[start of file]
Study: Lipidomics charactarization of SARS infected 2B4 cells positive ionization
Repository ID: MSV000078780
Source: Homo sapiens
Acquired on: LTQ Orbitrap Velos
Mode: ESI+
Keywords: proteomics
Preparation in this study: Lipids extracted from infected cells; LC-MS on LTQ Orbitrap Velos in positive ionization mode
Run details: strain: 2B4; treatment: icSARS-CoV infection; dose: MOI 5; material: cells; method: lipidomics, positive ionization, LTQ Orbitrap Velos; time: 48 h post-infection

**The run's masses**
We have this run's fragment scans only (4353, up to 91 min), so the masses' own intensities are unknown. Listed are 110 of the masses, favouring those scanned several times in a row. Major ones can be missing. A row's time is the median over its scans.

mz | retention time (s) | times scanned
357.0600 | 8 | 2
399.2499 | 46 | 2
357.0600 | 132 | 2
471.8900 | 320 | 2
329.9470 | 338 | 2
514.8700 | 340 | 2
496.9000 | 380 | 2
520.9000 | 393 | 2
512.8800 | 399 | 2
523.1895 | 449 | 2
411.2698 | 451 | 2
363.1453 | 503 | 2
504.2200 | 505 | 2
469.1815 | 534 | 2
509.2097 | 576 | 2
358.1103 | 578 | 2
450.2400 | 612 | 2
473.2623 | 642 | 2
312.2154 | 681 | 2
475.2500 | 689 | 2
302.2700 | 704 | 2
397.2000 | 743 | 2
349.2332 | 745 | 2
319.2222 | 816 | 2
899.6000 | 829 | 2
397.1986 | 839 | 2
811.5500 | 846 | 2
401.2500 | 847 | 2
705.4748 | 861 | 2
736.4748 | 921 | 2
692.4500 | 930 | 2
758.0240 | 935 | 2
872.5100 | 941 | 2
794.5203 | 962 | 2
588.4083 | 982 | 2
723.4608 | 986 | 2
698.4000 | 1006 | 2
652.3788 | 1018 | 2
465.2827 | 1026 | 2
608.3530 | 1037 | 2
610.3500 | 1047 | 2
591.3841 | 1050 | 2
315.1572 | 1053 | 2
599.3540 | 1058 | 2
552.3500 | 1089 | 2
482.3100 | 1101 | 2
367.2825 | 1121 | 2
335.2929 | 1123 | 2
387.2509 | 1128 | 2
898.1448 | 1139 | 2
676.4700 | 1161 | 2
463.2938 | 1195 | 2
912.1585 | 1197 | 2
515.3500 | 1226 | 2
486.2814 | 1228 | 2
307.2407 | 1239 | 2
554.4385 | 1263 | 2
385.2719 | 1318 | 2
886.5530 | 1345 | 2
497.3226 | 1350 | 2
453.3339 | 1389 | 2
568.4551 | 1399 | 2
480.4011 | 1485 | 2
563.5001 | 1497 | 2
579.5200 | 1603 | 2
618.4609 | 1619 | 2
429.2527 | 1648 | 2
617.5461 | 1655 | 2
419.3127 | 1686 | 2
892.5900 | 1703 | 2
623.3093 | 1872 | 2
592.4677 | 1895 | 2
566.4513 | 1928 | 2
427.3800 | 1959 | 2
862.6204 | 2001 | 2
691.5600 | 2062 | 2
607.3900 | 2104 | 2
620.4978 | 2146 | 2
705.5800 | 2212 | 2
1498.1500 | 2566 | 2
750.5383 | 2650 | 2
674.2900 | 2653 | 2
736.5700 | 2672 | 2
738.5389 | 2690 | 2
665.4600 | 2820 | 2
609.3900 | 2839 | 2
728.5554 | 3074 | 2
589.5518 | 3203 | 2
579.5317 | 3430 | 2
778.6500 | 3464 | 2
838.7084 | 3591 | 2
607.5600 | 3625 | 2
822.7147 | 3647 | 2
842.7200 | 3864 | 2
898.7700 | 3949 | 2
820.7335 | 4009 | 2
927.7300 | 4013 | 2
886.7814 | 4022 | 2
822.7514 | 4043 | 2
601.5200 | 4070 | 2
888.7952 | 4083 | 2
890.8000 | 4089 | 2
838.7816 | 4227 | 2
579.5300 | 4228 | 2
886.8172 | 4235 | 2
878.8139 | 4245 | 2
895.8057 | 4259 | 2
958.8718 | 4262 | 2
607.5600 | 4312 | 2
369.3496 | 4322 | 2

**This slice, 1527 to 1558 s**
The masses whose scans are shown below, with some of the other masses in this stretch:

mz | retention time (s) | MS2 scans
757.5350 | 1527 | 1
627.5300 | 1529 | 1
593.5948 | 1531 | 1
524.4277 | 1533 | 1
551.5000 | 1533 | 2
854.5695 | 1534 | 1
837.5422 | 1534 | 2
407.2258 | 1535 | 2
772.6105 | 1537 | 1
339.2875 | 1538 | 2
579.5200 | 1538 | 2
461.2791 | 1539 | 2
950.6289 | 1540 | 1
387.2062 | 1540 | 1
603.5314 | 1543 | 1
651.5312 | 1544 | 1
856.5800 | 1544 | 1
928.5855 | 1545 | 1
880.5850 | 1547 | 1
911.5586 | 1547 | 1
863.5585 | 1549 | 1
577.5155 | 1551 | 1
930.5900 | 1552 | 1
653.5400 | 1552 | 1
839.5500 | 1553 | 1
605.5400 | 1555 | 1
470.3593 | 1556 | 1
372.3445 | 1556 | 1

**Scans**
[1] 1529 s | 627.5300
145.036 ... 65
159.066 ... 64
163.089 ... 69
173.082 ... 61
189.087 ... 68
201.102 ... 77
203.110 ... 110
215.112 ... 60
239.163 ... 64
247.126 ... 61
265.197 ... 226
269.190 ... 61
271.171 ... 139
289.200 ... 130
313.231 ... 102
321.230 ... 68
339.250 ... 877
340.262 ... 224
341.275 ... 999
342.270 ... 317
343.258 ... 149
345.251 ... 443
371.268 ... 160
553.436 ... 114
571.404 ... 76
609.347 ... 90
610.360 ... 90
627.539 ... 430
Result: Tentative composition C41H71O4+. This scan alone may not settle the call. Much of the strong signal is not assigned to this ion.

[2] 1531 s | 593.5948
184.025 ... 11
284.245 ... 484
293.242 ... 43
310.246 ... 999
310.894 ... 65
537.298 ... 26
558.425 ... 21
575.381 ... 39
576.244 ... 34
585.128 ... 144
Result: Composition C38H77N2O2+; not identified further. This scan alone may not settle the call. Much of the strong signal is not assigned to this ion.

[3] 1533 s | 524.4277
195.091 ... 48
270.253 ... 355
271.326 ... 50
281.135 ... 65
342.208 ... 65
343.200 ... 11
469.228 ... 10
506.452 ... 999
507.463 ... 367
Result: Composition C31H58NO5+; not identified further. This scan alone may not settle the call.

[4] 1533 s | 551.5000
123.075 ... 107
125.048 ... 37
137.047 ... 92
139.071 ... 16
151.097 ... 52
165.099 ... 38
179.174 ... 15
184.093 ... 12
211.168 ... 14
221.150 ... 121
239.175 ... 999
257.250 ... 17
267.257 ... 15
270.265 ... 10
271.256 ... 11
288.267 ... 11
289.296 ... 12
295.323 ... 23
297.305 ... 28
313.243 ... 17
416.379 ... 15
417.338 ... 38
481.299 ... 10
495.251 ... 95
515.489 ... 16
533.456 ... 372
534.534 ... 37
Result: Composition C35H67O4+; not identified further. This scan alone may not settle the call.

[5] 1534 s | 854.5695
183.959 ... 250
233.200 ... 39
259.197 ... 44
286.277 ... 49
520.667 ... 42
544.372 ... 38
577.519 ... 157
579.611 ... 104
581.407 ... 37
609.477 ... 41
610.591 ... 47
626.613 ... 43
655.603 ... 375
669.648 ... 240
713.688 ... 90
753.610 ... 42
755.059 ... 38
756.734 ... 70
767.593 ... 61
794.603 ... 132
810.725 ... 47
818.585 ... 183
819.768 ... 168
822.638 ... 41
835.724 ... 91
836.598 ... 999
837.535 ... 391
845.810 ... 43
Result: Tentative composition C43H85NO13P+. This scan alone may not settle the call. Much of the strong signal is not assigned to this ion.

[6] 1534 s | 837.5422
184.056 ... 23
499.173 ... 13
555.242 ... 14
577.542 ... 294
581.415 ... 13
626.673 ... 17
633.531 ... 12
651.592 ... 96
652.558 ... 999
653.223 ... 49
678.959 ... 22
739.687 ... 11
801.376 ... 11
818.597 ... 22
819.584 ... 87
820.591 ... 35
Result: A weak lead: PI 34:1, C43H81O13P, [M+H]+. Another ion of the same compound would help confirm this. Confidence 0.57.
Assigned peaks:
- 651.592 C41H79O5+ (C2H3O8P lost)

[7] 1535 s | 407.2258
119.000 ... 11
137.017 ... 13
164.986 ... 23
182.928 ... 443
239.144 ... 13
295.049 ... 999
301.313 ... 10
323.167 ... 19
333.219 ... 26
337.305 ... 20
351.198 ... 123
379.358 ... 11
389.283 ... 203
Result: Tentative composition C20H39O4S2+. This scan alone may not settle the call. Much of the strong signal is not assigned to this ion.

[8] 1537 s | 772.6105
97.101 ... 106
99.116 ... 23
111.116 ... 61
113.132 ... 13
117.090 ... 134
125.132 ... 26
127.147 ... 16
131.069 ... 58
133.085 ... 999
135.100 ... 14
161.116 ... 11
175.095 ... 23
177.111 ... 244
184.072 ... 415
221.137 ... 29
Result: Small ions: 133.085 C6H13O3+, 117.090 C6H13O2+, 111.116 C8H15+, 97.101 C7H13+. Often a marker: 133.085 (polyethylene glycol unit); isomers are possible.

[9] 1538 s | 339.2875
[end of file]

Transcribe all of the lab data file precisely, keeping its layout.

Study: Lipidomics charactarization of SARS infected 2B4 cells positive ionization
Repository ID: MSV000078780
Source: Homo sapiens
Acquired on: LTQ Orbitrap Velos
Mode: ESI+
Keywords: proteomics
Preparation in this study: Lipids extracted from infected cells; LC-MS on LTQ Orbitrap Velos in positive ionization mode
Run details: strain: 2B4; treatment: icSARS-CoV infection; dose: MOI 5; material: cells; method: lipidomics, positive ionization, LTQ Orbitrap Velos; time: 48 h post-infection

**The run's masses**
We have this run's fragment scans only (4353, up to 91 min), so the masses' own intensities are unknown. Listed are 110 of the masses, favouring those scanned several times in a row. Major ones can be missing. A row's time is the median over its scans.

mz | retention time (s) | times scanned
357.0600 | 8 | 2
399.2499 | 46 | 2
357.0600 | 132 | 2
471.8900 | 320 | 2
329.9470 | 338 | 2
514.8700 | 340 | 2
496.9000 | 380 | 2
520.9000 | 393 | 2
512.8800 | 399 | 2
523.1895 | 449 | 2
411.2698 | 451 | 2
363.1453 | 503 | 2
504.2200 | 505 | 2
469.1815 | 534 | 2
509.2097 | 576 | 2
358.1103 | 578 | 2
450.2400 | 612 | 2
473.2623 | 642 | 2
312.2154 | 681 | 2
475.2500 | 689 | 2
302.2700 | 704 | 2
397.2000 | 743 | 2
349.2332 | 745 | 2
319.2222 | 816 | 2
899.6000 | 829 | 2
397.1986 | 839 | 2
811.5500 | 846 | 2
401.2500 | 847 | 2
705.4748 | 861 | 2
736.4748 | 921 | 2
692.4500 | 930 | 2
758.0240 | 935 | 2
872.5100 | 941 | 2
794.5203 | 962 | 2
588.4083 | 982 | 2
723.4608 | 986 | 2
698.4000 | 1006 | 2
652.3788 | 1018 | 2
465.2827 | 1026 | 2
608.3530 | 1037 | 2
610.3500 | 1047 | 2
591.3841 | 1050 | 2
315.1572 | 1053 | 2
599.3540 | 1058 | 2
552.3500 | 1089 | 2
482.3100 | 1101 | 2
367.2825 | 1121 | 2
335.2929 | 1123 | 2
387.2509 | 1128 | 2
898.1448 | 1139 | 2
676.4700 | 1161 | 2
463.2938 | 1195 | 2
912.1585 | 1197 | 2
515.3500 | 1226 | 2
486.2814 | 1228 | 2
307.2407 | 1239 | 2
554.4385 | 1263 | 2
385.2719 | 1318 | 2
886.5530 | 1345 | 2
497.3226 | 1350 | 2
453.3339 | 1389 | 2
568.4551 | 1399 | 2
480.4011 | 1485 | 2
563.5001 | 1497 | 2
579.5200 | 1603 | 2
618.4609 | 1619 | 2
429.2527 | 1648 | 2
617.5461 | 1655 | 2
419.3127 | 1686 | 2
892.5900 | 1703 | 2
623.3093 | 1872 | 2
592.4677 | 1895 | 2
566.4513 | 1928 | 2
427.3800 | 1959 | 2
862.6204 | 2001 | 2
691.5600 | 2062 | 2
607.3900 | 2104 | 2
620.4978 | 2146 | 2
705.5800 | 2212 | 2
1498.1500 | 2566 | 2
750.5383 | 2650 | 2
674.2900 | 2653 | 2
736.5700 | 2672 | 2
738.5389 | 2690 | 2
665.4600 | 2820 | 2
609.3900 | 2839 | 2
728.5554 | 3074 | 2
589.5518 | 3203 | 2
579.5317 | 3430 | 2
778.6500 | 3464 | 2
838.7084 | 3591 | 2
607.5600 | 3625 | 2
822.7147 | 3647 | 2
842.7200 | 3864 | 2
898.7700 | 3949 | 2
820.7335 | 4009 | 2
927.7300 | 4013 | 2
886.7814 | 4022 | 2
822.7514 | 4043 | 2
601.5200 | 4070 | 2
888.7952 | 4083 | 2
890.8000 | 4089 | 2
838.7816 | 4227 | 2
579.5300 | 4228 | 2
886.8172 | 4235 | 2
878.8139 | 4245 | 2
895.8057 | 4259 | 2
958.8718 | 4262 | 2
607.5600 | 4312 | 2
369.3496 | 4322 | 2

**This slice, 1527 to 1558 s**
The masses whose scans are shown below, with some of the other masses in this stretch:

mz | retention time (s) | MS2 scans
757.5350 | 1527 | 1
627.5300 | 1529 | 1
593.5948 | 1531 | 1
524.4277 | 1533 | 1
551.5000 | 1533 | 2
854.5695 | 1534 | 1
837.5422 | 1534 | 2
407.2258 | 1535 | 2
772.6105 | 1537 | 1
339.2875 | 1538 | 2
579.5200 | 1538 | 2
461.2791 | 1539 | 2
950.6289 | 1540 | 1
387.2062 | 1540 | 1
603.5314 | 1543 | 1
651.5312 | 1544 | 1
856.5800 | 1544 | 1
928.5855 | 1545 | 1
880.5850 | 1547 | 1
911.5586 | 1547 | 1
863.5585 | 1549 | 1
577.5155 | 1551 | 1
930.5900 | 1552 | 1
653.5400 | 1552 | 1
839.5500 | 1553 | 1
605.5400 | 1555 | 1
470.3593 | 1556 | 1
372.3445 | 1556 | 1

**Scans**
[1] 1529 s | 627.5300
145.036 ... 65
159.066 ... 64
163.089 ... 69
173.082 ... 61
189.087 ... 68
201.102 ... 77
203.110 ... 110
215.112 ... 60
239.163 ... 64
247.126 ... 61
265.197 ... 226
269.190 ... 61
271.171 ... 139
289.200 ... 130
313.231 ... 102
321.230 ... 68
339.250 ... 877
340.262 ... 224
341.275 ... 999
342.270 ... 317
343.258 ... 149
345.251 ... 443
371.268 ... 160
553.436 ... 114
571.404 ... 76
609.347 ... 90
610.360 ... 90
627.539 ... 430
Result: Tentative composition C41H71O4+. This scan alone may not settle the call. Much of the strong signal is not assigned to this ion.

[2] 1531 s | 593.5948
184.025 ... 11
284.245 ... 484
293.242 ... 43
310.246 ... 999
310.894 ... 65
537.298 ... 26
558.425 ... 21
575.381 ... 39
576.244 ... 34
585.128 ... 144
Result: Composition C38H77N2O2+; not identified further. This scan alone may not settle the call. Much of the strong signal is not assigned to this ion.

[3] 1533 s | 524.4277
195.091 ... 48
270.253 ... 355
271.326 ... 50
281.135 ... 65
342.208 ... 65
343.200 ... 11
469.228 ... 10
506.452 ... 999
507.463 ... 367
Result: Composition C31H58NO5+; not identified further. This scan alone may not settle the call.

[4] 1533 s | 551.5000
123.075 ... 107
125.048 ... 37
137.047 ... 92
139.071 ... 16
151.097 ... 52
165.099 ... 38
179.174 ... 15
184.093 ... 12
211.168 ... 14
221.150 ... 121
239.175 ... 999
257.250 ... 17
267.257 ... 15
270.265 ... 10
271.256 ... 11
288.267 ... 11
289.296 ... 12
295.323 ... 23
297.305 ... 28
313.243 ... 17
416.379 ... 15
417.338 ... 38
481.299 ... 10
495.251 ... 95
515.489 ... 16
533.456 ... 372
534.534 ... 37
Result: Composition C35H67O4+; not identified further. This scan alone may not settle the call.

[5] 1534 s | 854.5695
183.959 ... 250
233.200 ... 39
259.197 ... 44
286.277 ... 49
520.667 ... 42
544.372 ... 38
577.519 ... 157
579.611 ... 104
581.407 ... 37
609.477 ... 41
610.591 ... 47
626.613 ... 43
655.603 ... 375
669.648 ... 240
713.688 ... 90
753.610 ... 42
755.059 ... 38
756.734 ... 70
767.593 ... 61
794.603 ... 132
810.725 ... 47
818.585 ... 183
819.768 ... 168
822.638 ... 41
835.724 ... 91
836.598 ... 999
837.535 ... 391
845.810 ... 43
Result: Tentative composition C43H85NO13P+. This scan alone may not settle the call. Much of the strong signal is not assigned to this ion.

[6] 1534 s | 837.5422
184.056 ... 23
499.173 ... 13
555.242 ... 14
577.542 ... 294
581.415 ... 13
626.673 ... 17
633.531 ... 12
651.592 ... 96
652.558 ... 999
653.223 ... 49
678.959 ... 22
739.687 ... 11
801.376 ... 11
818.597 ... 22
819.584 ... 87
820.591 ... 35
Result: A weak lead: PI 34:1, C43H81O13P, [M+H]+. Another ion of the same compound would help confirm this. Confidence 0.57.
Assigned peaks:
- 651.592 C41H79O5+ (C2H3O8P lost)

[7] 1535 s | 407.2258
119.000 ... 11
137.017 ... 13
164.986 ... 23
182.928 ... 443
239.144 ... 13
295.049 ... 999
301.313 ... 10
323.167 ... 19
333.219 ... 26
337.305 ... 20
351.198 ... 123
379.358 ... 11
389.283 ... 203
Result: Tentative composition C20H39O4S2+. This scan alone may not settle the call. Much of the strong signal is not assigned to this ion.

[8] 1537 s | 772.6105
97.101 ... 106
99.116 ... 23
111.116 ... 61
113.132 ... 13
117.090 ... 134
125.132 ... 26
127.147 ... 16
131.069 ... 58
133.085 ... 999
135.100 ... 14
161.116 ... 11
175.095 ... 23
177.111 ... 244
184.072 ... 415
221.137 ... 29
Result: Small ions: 133.085 C6H13O3+, 117.090 C6H13O2+, 111.116 C8H15+, 97.101 C7H13+. Often a marker: 133.085 (polyethylene glycol unit); isomers are possible.

[9] 1538 s | 339.2875